Faulty Economics of Education


http://www.deccanherald.com/content/495953/faulty-economics-education.html

S Radha Prathi, August 19, 2015, DHNS

The educational system in India has come a long way from veda patashalas, madarsas and missionary schools to its present day version. Though the government has set up schools all over the country, they are certainly not enough to cater to the ever growing needs of our nations’ expanding population.

Educational entrepreneurs rose to meet these continual demands. The rich and the philanthropic formed trusts which catered to and patronised the field of education by opening numerous schools and colleges for the benefit of the public. The public does not mind chipping in their bit for the betterment of the institution as they want to partake in  good deeds for the general benefit of the society.

When this system worked on well-oiled wheels, some institutions grew leaps and bounds and flourished with an aplomb, building a reputation all the way. But on the contrary, some institutions resorted to indulging in decadence by misappropriating the funds received from collecting large sums of donations. This phenomenon is alarmingly rampant in all cities of India, and more so in cities and large towns which perhaps house the largest number of educational institutions in the country.

Parents, teachers, students and the office-bearers of several managements will vouch for the fact that we have opened the proverbial Pandora’s box unwittingly in the name of education.

Government schools run both by the state and the central governments are not favoured by the general public to a large extent because they want their children to get the best possible education. Unfortunately, the fears of the public cannot be dismissed as unfounded because most of these government schools do lack infrastructure and sometimes do not even have teaching staff on their rolls.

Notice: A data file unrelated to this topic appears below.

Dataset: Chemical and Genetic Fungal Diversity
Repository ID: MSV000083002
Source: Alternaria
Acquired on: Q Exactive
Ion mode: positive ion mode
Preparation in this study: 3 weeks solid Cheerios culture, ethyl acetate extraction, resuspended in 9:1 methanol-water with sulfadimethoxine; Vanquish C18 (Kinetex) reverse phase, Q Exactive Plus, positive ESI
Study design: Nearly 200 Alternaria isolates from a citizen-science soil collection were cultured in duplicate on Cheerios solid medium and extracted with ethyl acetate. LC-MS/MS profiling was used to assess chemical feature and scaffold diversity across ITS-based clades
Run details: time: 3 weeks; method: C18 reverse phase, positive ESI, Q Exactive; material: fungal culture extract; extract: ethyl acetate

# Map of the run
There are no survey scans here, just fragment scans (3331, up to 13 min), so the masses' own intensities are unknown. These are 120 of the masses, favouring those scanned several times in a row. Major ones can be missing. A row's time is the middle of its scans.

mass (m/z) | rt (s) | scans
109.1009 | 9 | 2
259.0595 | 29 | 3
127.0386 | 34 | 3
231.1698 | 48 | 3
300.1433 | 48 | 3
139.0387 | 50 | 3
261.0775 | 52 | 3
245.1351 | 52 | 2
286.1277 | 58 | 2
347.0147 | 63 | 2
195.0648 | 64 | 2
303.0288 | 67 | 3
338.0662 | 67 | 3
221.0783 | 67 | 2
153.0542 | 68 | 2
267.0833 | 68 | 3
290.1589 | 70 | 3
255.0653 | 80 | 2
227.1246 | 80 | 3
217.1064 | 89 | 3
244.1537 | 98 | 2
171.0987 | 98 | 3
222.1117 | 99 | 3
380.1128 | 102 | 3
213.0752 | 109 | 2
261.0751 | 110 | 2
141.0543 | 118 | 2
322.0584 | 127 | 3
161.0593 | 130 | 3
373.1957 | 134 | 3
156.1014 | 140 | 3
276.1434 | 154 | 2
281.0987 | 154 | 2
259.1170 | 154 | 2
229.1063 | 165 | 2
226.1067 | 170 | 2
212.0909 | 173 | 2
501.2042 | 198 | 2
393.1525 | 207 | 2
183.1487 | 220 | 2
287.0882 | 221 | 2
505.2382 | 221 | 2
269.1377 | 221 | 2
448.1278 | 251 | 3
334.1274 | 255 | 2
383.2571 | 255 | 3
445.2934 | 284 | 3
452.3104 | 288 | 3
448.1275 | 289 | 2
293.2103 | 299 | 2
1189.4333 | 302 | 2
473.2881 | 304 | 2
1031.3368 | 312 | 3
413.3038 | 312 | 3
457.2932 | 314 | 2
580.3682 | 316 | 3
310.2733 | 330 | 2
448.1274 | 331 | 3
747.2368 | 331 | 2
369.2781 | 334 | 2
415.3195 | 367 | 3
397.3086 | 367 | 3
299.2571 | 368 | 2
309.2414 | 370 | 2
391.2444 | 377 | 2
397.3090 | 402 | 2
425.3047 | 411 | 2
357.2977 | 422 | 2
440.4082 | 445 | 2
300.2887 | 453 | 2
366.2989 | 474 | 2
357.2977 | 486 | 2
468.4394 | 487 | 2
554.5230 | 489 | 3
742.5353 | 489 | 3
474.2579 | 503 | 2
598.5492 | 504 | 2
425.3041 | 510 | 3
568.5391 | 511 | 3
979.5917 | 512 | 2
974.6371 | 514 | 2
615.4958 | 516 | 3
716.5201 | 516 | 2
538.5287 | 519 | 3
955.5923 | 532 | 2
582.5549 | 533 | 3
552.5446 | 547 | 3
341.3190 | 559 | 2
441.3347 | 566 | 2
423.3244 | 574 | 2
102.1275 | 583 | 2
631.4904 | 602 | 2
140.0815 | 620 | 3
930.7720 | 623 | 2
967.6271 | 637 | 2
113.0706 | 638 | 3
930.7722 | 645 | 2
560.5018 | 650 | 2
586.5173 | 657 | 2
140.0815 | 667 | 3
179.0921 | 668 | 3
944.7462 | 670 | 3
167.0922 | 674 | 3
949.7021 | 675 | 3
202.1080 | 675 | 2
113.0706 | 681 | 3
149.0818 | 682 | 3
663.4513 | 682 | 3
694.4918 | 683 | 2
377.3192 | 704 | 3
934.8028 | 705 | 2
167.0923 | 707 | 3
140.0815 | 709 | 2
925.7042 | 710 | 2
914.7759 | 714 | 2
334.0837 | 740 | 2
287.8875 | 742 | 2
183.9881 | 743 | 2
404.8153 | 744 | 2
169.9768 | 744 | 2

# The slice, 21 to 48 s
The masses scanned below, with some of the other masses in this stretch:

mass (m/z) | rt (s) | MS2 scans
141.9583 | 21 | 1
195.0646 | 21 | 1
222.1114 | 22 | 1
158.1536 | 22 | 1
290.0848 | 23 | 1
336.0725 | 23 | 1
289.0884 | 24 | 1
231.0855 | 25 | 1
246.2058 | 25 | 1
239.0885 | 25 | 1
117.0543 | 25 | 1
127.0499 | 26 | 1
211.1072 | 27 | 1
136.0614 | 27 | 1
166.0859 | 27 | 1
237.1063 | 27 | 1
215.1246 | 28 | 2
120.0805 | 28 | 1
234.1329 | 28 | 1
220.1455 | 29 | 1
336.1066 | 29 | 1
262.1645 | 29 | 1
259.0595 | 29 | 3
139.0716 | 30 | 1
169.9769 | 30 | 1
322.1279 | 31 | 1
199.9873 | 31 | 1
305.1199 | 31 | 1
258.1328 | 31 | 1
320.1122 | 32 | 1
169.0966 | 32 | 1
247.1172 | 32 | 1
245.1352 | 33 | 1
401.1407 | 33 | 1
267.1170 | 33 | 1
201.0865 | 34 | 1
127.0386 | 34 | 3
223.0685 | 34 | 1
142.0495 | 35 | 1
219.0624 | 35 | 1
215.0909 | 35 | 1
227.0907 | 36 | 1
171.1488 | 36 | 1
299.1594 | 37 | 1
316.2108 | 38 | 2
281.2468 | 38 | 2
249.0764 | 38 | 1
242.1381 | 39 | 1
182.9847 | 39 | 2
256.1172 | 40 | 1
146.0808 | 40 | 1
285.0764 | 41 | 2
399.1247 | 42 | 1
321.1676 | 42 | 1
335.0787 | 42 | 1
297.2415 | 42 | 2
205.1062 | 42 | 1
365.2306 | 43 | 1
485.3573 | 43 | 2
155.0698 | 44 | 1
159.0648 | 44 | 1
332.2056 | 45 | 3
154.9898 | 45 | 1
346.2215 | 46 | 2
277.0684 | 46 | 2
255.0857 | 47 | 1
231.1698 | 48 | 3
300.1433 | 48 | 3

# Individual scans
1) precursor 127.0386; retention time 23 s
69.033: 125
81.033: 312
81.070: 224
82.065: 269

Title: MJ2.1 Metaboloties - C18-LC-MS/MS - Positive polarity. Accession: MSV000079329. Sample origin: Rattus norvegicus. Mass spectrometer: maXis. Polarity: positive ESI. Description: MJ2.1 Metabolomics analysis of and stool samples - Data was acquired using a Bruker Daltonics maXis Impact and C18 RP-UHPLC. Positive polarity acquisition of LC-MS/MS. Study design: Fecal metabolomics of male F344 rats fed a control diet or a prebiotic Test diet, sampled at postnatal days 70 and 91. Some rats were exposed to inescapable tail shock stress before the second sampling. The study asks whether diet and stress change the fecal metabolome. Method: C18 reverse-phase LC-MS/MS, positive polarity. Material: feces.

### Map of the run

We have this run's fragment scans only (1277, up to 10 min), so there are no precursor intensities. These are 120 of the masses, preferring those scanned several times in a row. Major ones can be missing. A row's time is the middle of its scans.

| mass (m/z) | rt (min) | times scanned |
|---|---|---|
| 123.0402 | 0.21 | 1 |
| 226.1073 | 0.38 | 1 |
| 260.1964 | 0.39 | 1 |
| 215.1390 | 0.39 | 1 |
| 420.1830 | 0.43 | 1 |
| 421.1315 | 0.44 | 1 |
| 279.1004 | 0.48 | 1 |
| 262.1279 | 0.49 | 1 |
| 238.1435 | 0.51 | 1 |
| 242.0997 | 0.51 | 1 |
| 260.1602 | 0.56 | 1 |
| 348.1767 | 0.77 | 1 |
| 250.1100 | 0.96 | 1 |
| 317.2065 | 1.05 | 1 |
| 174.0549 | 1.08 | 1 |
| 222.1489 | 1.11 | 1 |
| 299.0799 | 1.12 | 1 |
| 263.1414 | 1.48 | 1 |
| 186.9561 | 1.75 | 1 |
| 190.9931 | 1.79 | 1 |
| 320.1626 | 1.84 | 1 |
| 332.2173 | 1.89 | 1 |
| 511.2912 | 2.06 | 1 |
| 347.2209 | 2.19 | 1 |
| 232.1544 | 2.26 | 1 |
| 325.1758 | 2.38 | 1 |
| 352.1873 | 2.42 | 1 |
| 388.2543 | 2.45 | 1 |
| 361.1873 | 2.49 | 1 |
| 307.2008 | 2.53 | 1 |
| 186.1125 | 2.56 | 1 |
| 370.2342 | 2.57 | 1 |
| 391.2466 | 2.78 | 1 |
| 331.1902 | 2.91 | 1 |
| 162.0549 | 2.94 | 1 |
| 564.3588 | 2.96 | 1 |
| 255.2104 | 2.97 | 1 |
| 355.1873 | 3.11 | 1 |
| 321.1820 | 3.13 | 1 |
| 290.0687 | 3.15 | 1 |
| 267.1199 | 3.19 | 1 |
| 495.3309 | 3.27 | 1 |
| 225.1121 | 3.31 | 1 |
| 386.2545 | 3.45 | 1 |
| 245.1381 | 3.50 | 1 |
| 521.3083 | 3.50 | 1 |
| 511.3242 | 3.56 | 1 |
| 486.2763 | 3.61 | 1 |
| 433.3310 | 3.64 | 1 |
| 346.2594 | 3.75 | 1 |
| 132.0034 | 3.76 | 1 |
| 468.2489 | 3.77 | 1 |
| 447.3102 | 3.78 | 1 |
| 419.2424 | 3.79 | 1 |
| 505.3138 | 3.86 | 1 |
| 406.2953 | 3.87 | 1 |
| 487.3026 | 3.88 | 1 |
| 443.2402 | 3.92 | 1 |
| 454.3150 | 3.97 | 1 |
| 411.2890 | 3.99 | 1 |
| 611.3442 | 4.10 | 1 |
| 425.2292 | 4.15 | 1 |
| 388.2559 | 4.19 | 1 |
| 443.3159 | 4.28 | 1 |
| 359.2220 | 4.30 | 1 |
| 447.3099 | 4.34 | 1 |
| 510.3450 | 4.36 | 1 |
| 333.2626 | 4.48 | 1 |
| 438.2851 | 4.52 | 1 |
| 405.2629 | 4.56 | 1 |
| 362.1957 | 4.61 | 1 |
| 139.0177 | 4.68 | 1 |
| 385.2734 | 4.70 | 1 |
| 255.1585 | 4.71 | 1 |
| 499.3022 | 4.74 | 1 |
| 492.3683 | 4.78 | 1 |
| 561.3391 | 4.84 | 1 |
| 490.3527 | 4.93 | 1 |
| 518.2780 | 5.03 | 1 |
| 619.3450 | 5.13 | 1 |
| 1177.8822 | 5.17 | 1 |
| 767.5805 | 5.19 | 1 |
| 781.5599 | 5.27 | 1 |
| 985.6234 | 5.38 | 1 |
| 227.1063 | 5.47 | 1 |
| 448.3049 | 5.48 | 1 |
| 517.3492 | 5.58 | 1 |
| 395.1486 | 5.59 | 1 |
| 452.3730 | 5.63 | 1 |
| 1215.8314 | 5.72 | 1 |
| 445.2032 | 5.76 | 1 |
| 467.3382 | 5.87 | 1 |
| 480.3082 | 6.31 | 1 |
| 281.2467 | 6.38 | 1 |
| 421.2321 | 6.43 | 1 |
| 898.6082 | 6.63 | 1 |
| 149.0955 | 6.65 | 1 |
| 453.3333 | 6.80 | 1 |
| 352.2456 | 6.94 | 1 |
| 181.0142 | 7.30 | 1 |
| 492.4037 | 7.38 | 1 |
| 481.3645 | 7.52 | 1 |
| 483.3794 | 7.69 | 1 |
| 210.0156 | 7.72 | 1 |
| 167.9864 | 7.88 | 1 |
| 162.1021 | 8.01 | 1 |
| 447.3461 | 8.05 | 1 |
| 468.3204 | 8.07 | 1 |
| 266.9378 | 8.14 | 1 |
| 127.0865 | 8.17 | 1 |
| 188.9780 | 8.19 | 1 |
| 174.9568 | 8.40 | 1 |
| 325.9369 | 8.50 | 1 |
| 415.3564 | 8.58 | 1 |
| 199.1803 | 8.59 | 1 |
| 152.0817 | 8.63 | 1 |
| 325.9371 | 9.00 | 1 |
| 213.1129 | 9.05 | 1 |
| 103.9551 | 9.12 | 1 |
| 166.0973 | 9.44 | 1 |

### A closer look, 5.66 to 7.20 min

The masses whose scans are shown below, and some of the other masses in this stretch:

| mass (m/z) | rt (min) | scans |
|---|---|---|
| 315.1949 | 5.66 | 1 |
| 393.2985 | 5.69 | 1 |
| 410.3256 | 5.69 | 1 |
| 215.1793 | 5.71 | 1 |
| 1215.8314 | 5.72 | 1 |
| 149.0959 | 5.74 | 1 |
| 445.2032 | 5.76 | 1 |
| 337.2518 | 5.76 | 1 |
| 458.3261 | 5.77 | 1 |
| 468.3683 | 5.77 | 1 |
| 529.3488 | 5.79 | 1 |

Despite the implementation of the Right to Education, urban Indians, who lay a premium on education, do not mind going the extra mile to spend a few lakhs of rupees to see their children through school. While children’s schooling turns out to be a nightmare for most parents, sending the children for university education turns out to be a more exorbitant affair.

Parents of children who desire to pursue professional courses find it very difficult to oblige their wards but nevertheless do so sometimes by selling their land, property, hearths and homes. The average cost of completing a course is multiplied several times over if it is done from a private college.

If students with a low score opt to study professional courses in private colleges, they end up paying at least six times more than the normal amount. Students with an above average percentile not only have to battle it out economically but also find it an obstacle to sidestep the reservation system.

Lose-lose situation

When parents from weaker economic backgrounds find it difficult to fund the university education of their academically average wards, they often run into debts or end up selling their property, gold and at times even the roof over their heads. Poor parents of meritorious students find it punishing to funding exorbitant amounts way by of fees and when they refrain from the exercise, they ride a guilt trip for no fault of theirs.

Sir Moser, a German–born-British academic and Warden of Wadham College, Oxford, said, “Education costs money, but then so does ignorance,” and he added that the public were free to make a choice. It is this brusqueness which is reiterated in many ways by several managements who have put fancy price-tags on their courses.

It is true that unaided institutions have a relatively good infrastructure and do provide a lot more facilities to their students and pay their teaching staff rather well. Yet, the fact remains that most of the money which flows in is often unused, misused or abused.

The moment commercialisation of education takes precedence over dissemi-nation of knowledge and an educated and informed society, we can be sure of the dissipation and the eventual fall of evocative and effective education. This in turn will lead to a society with a wobbly value system and a weakness for everything that is unbecoming and deteriorating.

Ogden Nashe said, “Certainly there are a lot of things in life that money won’t buy, but it is very funny – have you ever tried to buy them without money?” It is high time we tried for a student-friendly and purse-friendly educational scene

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